Thursday, January 31, 2013

What makes you think you know me?

In a Guardian article today about Ricky Gervais's controversial new character Derek, Mark Lawson notes this:
Performers such as Alec Guinness and Paul Scofield used to argue that actors should be wary of giving interviews because the profession demands the ability to disappear within a part. But contemporary actor-comedians such as Gervais, not only chat-show regulars but also constantly visible on social media, are as far from that mysterious ideal as it is possible to be. The risk is that a proportion of viewers will always be judging the public personality – and, in Gervais's case, controversy – as much as the work. It's intriguing to speculate about how Derek would be received if played by an unknown actor.
I have often argued on this blog a similar case regarding writers: the fact that, if novels don't exactly get judged purely on the personalities of their authors (though I suspect they often do), our celebrity culture does mean that very often it's the novelist rather than the novel that gets attention. In a books marketing climate depending on social media it's unavoidable: authors are now pretty much required by their publishers to have a profile on social media.

It's a conundrum: as I have pointed out often enough, many writers write precisely because they find social interaction more difficult than the page, and most writers write precisely because they find social interaction inadequate: it's solitary contemplation that produces original thought and it's the calm of the page where those thoughts can be properly transmitted and appreciated. This last is a point made strongly by Susan Cain, author of Quiet: The Power of Introverts in a World That Can't Stop Talking. (Tania Hershman, who it seems is also currently concerned with these issues, alerts us to a moving film of Cain speaking.) Cain doesn't in any way suggest we give up social interaction, but pleads for more space for the privacy and contemplation necessary for creative production.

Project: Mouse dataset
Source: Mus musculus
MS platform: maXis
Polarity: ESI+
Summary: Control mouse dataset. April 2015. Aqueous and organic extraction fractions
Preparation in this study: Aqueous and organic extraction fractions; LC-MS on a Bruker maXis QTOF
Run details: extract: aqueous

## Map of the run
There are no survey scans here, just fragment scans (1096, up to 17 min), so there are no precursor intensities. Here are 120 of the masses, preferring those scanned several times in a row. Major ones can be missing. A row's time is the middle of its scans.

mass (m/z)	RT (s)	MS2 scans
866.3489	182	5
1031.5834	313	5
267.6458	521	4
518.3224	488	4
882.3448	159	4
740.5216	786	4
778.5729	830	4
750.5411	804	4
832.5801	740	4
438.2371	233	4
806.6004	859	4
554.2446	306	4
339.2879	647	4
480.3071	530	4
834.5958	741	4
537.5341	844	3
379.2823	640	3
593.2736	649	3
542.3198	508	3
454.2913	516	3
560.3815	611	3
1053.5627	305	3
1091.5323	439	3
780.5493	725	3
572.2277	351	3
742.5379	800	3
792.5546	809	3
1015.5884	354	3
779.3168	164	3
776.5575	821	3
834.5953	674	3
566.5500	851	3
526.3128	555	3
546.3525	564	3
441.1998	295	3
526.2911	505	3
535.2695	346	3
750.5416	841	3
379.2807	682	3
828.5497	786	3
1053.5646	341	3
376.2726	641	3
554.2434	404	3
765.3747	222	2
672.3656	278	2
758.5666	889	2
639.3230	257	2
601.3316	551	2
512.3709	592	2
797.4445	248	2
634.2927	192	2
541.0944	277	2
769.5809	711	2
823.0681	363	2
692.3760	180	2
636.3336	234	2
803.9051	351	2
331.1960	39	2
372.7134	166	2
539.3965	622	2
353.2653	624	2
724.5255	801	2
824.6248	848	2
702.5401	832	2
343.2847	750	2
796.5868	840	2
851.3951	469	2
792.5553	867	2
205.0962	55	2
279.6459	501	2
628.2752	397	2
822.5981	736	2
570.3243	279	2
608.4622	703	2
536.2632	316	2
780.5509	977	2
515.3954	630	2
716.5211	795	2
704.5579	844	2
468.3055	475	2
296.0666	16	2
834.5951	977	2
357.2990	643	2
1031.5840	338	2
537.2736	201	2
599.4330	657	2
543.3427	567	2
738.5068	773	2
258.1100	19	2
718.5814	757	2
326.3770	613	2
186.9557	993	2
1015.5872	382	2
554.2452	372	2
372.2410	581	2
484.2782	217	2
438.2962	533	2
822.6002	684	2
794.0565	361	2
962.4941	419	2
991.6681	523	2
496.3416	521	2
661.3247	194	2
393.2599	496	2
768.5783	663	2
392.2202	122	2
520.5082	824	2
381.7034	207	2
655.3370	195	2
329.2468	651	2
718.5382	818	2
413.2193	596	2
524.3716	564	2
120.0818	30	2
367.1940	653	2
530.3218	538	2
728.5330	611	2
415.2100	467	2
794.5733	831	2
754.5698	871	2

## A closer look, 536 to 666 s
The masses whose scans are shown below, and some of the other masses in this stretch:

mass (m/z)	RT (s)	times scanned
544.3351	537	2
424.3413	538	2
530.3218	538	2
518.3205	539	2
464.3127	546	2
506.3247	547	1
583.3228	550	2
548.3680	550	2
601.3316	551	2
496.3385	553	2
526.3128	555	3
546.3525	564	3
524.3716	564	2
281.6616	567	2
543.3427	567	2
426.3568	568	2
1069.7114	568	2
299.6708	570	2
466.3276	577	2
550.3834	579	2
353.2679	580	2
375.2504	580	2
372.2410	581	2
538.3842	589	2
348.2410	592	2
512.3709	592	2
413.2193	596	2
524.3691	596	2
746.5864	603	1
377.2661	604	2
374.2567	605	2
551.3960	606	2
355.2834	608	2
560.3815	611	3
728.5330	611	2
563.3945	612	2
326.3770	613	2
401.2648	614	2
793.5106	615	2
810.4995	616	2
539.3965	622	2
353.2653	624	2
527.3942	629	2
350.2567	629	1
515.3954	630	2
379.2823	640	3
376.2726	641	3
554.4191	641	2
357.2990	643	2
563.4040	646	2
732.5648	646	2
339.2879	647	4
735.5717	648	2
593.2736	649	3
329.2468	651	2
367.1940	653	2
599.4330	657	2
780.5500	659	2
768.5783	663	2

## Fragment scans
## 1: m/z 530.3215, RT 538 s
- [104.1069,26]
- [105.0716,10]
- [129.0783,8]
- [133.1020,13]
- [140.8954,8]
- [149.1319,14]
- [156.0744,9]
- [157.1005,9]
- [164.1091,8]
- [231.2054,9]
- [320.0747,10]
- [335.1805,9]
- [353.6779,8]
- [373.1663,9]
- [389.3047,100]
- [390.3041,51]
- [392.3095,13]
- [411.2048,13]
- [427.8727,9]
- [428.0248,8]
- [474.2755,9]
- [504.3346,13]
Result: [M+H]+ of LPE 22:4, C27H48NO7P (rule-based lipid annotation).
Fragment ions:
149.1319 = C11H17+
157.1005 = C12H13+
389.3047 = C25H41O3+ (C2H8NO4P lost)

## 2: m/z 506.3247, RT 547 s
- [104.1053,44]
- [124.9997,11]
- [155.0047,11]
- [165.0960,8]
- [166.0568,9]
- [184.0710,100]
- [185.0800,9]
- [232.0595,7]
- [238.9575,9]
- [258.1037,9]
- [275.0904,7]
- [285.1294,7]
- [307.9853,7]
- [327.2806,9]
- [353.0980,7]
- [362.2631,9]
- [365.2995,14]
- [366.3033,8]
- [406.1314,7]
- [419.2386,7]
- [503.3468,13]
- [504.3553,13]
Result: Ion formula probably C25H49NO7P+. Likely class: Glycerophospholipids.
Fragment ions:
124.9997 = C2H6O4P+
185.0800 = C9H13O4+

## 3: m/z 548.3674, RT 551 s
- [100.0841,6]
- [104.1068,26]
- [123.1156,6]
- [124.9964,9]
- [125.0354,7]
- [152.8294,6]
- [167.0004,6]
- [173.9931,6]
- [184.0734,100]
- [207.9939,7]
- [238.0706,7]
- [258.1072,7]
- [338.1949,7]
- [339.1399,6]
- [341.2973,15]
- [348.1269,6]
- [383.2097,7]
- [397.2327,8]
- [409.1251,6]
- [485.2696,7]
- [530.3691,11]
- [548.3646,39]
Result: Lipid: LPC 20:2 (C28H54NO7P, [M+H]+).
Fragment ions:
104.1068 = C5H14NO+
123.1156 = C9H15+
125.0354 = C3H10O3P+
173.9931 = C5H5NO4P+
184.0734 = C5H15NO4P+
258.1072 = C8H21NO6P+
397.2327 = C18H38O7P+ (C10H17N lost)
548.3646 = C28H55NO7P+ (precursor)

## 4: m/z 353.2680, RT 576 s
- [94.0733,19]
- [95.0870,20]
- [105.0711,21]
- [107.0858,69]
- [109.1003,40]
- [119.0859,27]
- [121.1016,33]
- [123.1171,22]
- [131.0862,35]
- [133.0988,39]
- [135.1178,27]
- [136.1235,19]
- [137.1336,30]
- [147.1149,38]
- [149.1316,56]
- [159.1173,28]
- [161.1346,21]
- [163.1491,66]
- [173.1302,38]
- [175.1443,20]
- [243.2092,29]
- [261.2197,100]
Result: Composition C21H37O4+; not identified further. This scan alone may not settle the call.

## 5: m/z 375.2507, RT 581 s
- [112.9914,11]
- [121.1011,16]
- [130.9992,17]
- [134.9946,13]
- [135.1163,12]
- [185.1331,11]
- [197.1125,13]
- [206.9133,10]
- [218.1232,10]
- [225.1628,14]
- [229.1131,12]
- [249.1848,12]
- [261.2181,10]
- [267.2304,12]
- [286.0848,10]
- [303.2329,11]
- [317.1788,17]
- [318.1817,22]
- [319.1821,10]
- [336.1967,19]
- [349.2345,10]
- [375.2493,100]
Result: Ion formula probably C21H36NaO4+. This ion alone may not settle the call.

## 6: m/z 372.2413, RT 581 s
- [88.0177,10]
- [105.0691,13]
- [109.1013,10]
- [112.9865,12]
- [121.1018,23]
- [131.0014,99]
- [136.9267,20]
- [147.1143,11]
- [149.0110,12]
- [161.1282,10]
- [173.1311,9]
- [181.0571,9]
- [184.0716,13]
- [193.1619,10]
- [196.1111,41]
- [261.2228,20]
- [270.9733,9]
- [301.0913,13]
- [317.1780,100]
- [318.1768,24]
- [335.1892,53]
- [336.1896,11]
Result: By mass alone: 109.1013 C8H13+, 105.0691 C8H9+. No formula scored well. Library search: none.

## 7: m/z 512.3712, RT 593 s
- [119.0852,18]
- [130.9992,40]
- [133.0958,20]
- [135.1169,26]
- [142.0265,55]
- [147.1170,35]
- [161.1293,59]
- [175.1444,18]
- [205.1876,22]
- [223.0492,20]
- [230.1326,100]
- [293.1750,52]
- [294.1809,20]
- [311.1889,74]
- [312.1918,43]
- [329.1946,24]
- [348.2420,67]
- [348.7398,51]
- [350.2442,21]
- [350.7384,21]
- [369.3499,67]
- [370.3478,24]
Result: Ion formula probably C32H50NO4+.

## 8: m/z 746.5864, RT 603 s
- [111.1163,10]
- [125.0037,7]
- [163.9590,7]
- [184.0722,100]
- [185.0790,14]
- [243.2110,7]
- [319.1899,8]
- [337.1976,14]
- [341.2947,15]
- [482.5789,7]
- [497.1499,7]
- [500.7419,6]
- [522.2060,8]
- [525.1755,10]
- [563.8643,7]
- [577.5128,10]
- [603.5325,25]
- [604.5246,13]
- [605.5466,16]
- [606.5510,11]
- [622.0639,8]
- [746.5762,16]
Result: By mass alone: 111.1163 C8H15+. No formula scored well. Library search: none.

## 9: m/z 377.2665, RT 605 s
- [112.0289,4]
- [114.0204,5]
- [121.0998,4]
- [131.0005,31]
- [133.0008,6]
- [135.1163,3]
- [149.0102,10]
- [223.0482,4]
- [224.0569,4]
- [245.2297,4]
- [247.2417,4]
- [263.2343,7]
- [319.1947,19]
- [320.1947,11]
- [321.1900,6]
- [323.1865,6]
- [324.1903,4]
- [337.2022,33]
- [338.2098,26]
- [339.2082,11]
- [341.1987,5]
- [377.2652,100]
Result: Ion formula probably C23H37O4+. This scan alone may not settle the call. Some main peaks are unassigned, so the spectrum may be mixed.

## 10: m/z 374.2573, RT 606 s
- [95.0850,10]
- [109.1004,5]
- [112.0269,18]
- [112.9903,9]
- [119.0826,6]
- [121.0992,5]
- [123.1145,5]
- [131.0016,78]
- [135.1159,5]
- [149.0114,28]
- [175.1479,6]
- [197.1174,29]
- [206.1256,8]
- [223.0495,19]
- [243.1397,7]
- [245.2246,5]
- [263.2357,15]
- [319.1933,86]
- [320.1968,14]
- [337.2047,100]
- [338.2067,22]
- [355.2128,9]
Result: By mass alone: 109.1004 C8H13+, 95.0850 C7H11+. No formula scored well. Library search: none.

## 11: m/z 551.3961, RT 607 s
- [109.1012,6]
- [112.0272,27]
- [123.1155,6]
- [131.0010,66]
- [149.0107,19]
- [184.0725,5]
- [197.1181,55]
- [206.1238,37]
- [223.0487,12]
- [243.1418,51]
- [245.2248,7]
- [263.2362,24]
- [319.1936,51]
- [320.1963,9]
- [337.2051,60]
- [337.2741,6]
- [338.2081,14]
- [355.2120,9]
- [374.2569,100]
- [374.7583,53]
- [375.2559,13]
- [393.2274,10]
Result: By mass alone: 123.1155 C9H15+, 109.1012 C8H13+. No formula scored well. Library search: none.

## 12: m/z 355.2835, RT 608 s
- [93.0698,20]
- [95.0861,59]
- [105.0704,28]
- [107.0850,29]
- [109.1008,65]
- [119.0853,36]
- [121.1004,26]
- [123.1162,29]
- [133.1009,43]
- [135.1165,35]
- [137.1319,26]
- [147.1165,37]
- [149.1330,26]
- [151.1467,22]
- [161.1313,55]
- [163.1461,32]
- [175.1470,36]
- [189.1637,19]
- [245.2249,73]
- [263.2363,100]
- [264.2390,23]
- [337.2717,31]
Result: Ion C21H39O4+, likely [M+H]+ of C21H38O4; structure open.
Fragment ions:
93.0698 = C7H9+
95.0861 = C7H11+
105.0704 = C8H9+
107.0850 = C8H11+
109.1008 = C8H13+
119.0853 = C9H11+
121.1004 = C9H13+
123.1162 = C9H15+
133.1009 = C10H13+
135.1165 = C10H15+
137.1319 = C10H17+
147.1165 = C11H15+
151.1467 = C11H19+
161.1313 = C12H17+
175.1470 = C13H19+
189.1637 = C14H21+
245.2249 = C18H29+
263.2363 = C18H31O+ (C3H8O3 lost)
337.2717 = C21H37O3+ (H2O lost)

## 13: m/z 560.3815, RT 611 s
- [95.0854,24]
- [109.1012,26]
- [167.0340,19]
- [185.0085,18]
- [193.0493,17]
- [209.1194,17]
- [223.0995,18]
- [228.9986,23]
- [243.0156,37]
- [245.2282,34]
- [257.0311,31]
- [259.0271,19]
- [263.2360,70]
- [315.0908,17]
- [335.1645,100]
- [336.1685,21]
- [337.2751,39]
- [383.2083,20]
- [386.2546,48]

Here's another thought. If the recent 'sock-puppetry' scandal has shown us anything, it's that you can't always trust who someone is online anyway, and I'd say you can't always know who someone is online even when they're using their own name. Another thing the scandal showed was that there's now a whole culture - especially among authors, or at least those authors who were up in arms - of obsession with honesty and being up front, but it seems to me that writers, above anyone, are capable of fictional manipulation - either consciously or unconsciously - when it comes to their online selves. I'd go further and say that we never really know a person from any of their fundamentally public appearances.